As you can see, the code hasn't changed much, and the result is much more robust. The
RetryTemplate itself is configured in the Spring context, although it's trivial to create in code. I declare it
in the Spring context only because there is some surface area for configuration when creating the object,
and I try to let Spring handle the configuration.
One of the more useful settings for the RetryTemplate is the BackOffPolicy in use. The
BackOffPolicy dictates how long the RetryTemplate should “back off” between retries. Indeed, there's
even support for growing the delay between retries after each failed attempt to avoid lock stepping with
other clients attempting the same invocation. This is great for situations in which there are potentially
many concurrent attempts on the same resource and a race condition may ensue. There are other
BackOffPolicies , including one that delays retries by a fixed amount.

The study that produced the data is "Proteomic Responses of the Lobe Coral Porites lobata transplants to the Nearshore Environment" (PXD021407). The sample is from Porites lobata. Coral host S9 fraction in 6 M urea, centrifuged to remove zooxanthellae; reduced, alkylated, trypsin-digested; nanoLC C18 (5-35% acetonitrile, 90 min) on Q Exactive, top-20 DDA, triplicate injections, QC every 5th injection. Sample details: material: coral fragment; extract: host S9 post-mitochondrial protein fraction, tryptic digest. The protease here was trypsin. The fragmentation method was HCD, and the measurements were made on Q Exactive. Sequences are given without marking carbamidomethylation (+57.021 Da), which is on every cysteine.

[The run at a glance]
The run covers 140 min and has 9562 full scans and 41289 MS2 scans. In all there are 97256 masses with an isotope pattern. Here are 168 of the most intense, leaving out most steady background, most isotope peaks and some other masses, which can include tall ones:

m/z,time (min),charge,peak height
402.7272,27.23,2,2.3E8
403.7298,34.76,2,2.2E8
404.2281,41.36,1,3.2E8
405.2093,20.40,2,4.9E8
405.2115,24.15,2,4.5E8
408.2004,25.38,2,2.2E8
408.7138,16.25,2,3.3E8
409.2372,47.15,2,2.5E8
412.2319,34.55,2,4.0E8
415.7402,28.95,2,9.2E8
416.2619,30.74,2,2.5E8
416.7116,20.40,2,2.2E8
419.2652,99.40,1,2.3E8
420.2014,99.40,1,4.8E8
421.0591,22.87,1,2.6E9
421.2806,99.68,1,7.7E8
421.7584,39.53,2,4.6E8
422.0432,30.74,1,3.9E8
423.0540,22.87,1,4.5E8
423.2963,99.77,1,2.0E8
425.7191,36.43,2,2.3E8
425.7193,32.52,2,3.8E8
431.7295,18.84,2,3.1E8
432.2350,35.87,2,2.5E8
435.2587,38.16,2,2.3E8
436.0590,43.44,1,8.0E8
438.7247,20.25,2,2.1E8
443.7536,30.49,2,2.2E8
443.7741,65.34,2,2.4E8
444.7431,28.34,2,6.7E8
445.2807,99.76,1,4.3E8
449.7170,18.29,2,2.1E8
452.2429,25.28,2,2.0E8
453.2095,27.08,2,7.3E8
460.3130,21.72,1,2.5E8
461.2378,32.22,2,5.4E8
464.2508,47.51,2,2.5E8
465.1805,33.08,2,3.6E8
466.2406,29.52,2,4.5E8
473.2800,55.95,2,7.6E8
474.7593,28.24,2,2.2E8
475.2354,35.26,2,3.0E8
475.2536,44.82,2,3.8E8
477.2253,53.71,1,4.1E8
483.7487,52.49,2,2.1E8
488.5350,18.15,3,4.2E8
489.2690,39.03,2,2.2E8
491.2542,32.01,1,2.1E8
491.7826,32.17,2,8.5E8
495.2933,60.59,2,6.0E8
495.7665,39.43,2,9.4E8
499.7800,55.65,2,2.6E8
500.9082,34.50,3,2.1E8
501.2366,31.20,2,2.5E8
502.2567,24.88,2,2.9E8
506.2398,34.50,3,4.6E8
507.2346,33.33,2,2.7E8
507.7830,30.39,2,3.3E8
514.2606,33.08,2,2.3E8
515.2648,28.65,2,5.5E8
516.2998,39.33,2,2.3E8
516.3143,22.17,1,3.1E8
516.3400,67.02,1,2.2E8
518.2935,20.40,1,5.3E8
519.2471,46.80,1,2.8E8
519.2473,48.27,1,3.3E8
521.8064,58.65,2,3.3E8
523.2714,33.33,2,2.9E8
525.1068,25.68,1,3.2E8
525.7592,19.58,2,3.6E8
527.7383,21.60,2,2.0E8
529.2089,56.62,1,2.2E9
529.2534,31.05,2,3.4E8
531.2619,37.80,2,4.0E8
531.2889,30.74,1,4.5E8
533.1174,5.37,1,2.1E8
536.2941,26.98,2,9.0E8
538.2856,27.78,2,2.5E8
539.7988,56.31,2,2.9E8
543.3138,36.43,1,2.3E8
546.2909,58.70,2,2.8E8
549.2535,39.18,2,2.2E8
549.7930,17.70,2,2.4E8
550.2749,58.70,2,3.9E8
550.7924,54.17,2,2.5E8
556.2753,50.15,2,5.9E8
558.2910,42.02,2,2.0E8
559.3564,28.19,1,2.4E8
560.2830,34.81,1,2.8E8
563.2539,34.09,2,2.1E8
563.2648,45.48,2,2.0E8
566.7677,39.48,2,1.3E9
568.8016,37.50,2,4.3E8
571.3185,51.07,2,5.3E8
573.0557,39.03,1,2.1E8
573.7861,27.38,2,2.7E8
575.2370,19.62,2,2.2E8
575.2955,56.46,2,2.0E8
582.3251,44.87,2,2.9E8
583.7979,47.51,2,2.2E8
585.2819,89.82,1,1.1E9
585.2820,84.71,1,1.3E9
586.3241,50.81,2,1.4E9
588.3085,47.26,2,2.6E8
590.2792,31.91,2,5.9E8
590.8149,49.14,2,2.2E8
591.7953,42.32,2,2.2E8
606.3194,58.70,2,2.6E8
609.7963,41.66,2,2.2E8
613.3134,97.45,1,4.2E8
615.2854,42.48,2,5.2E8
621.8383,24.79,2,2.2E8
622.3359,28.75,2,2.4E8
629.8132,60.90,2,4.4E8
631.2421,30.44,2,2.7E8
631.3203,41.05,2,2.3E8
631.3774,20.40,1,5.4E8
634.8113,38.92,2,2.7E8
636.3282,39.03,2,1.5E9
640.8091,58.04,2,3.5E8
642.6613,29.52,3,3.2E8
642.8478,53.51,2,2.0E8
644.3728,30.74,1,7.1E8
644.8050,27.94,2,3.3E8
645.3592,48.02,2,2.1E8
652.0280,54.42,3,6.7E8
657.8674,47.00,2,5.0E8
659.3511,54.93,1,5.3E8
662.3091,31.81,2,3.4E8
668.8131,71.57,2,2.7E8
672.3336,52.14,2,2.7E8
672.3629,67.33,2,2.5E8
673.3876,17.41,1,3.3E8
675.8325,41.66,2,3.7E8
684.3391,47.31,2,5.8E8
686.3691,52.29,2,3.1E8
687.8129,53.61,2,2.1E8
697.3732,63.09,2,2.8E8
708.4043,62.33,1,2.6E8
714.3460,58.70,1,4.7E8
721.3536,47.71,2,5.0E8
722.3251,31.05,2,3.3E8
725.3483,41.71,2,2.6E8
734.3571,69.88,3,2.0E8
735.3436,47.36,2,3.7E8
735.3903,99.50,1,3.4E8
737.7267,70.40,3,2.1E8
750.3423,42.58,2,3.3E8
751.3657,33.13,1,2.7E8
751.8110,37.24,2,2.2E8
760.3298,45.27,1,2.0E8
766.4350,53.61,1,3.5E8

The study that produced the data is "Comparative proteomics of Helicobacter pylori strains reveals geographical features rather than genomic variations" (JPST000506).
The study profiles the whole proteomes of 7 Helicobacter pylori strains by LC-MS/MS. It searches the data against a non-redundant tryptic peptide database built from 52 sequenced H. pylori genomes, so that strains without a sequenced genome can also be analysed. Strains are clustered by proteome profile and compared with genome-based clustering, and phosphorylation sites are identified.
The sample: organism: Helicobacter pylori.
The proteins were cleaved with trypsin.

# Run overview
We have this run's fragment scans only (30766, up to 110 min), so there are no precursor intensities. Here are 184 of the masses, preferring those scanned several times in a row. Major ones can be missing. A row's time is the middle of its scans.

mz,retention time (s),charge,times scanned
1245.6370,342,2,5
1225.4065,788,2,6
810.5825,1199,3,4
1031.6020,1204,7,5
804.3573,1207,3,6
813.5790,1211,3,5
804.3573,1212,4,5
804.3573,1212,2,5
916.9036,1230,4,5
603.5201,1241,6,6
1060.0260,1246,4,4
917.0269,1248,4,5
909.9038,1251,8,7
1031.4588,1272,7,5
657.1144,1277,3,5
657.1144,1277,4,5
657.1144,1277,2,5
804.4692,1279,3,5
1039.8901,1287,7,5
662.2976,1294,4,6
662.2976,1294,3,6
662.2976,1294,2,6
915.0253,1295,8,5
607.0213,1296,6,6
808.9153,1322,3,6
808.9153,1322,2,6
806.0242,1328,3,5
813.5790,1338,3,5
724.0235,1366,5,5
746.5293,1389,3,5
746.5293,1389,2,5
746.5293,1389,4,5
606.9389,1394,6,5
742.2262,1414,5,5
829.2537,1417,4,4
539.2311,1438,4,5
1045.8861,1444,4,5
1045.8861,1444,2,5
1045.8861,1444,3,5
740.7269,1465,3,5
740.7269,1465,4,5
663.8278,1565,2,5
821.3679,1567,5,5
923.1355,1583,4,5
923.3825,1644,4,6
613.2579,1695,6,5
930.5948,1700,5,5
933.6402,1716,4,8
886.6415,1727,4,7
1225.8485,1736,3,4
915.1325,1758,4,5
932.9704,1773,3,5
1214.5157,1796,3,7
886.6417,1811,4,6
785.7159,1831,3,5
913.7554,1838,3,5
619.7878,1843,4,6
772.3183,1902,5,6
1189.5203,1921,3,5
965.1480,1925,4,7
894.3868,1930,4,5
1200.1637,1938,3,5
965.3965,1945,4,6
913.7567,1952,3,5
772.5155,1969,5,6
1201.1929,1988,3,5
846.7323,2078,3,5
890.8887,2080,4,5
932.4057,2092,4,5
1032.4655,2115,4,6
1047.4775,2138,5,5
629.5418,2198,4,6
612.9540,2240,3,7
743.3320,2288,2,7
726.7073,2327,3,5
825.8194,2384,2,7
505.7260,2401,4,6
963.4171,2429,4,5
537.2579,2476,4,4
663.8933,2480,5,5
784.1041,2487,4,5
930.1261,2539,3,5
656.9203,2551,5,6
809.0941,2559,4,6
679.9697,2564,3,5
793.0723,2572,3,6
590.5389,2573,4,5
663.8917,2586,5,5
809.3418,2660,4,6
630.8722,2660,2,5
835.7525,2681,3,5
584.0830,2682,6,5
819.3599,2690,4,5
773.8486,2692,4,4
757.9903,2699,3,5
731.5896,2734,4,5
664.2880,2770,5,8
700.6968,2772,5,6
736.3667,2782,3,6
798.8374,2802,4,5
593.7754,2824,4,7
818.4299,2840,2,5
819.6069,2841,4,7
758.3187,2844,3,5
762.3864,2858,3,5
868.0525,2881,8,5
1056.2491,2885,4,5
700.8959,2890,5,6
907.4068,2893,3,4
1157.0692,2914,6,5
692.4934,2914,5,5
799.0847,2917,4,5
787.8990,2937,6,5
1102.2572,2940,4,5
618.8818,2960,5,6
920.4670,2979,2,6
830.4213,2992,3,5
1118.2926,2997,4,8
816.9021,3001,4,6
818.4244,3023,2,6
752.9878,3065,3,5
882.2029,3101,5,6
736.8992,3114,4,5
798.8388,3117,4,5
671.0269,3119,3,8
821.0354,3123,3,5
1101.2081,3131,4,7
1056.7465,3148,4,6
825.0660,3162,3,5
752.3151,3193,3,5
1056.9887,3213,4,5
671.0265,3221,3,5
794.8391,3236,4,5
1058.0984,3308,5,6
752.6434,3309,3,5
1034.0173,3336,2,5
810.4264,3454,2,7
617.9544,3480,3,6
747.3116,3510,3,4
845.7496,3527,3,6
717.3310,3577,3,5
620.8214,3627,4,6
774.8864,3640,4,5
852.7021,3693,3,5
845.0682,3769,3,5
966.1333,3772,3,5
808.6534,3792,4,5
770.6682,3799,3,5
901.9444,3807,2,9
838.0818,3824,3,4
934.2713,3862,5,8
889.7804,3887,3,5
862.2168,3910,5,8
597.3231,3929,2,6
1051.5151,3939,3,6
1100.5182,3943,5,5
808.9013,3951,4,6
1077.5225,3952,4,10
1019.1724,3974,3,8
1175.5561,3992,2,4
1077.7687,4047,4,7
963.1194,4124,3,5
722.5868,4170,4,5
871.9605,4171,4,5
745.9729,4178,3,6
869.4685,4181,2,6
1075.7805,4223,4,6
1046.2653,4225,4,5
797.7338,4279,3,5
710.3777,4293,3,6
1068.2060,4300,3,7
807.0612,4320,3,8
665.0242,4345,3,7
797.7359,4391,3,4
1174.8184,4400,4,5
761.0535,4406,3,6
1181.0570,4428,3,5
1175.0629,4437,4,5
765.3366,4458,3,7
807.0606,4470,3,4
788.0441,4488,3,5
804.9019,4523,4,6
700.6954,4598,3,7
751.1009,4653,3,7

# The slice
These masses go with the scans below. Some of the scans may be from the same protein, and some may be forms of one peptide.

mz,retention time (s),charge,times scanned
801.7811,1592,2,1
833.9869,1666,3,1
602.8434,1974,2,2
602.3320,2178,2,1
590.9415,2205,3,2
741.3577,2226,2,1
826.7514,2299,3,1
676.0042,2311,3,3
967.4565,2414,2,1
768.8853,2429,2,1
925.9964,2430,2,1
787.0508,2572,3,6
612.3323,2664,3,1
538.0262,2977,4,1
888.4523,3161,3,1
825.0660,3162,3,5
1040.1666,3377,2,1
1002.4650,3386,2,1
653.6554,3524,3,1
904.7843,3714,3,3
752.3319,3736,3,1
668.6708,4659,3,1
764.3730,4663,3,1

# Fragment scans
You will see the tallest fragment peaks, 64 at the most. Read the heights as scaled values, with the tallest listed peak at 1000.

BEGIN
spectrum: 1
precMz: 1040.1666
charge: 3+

<beans:bean id="retryTemplate" class="org.springframework.batch.retry.
<beans:property name="backOffPolicy" >
p:initialInterval="1000" p:maxInterval="10000" p:multiplier="2" />
You have configured a RetryTemplate 's backOffPolicy so that the backOffPolicy will wait 1 second
(1000 milliseconds) before the initial retry. Subsequent attempts will double that value (the growth is
influenced by the multiplier). It'll continue until the maxInterval is met, at which point all subsequent
retry intervals will level off, retrying at a consistent interval.
An alternative is an AOP advisor provided by Spring Batch that will wrap invocations of methods whose
success is not guaranteed in retries, as you did with the RetryTemplate . In the previous example, you
rewrote an ItemWriter to make use of the template. Another approach might be to merely advise the
entire userRegistrationService proxy with this retry logic. In this case, the code could go back to
the way it was in the original example, with no RetryTemplate !
expression="execution(* com...*RetryableUserRegistrationServiceItemWriter.*(..))" />
<aop:advisor pointcut-ref="remote" advice-ref="retryAdvice" order="-1"/>
9-9. Controlling Step Execution
You want to control how step s are executed, perhaps to eliminate a needless waste of time by
introducing concurrency or by executing step s only if a condition is true .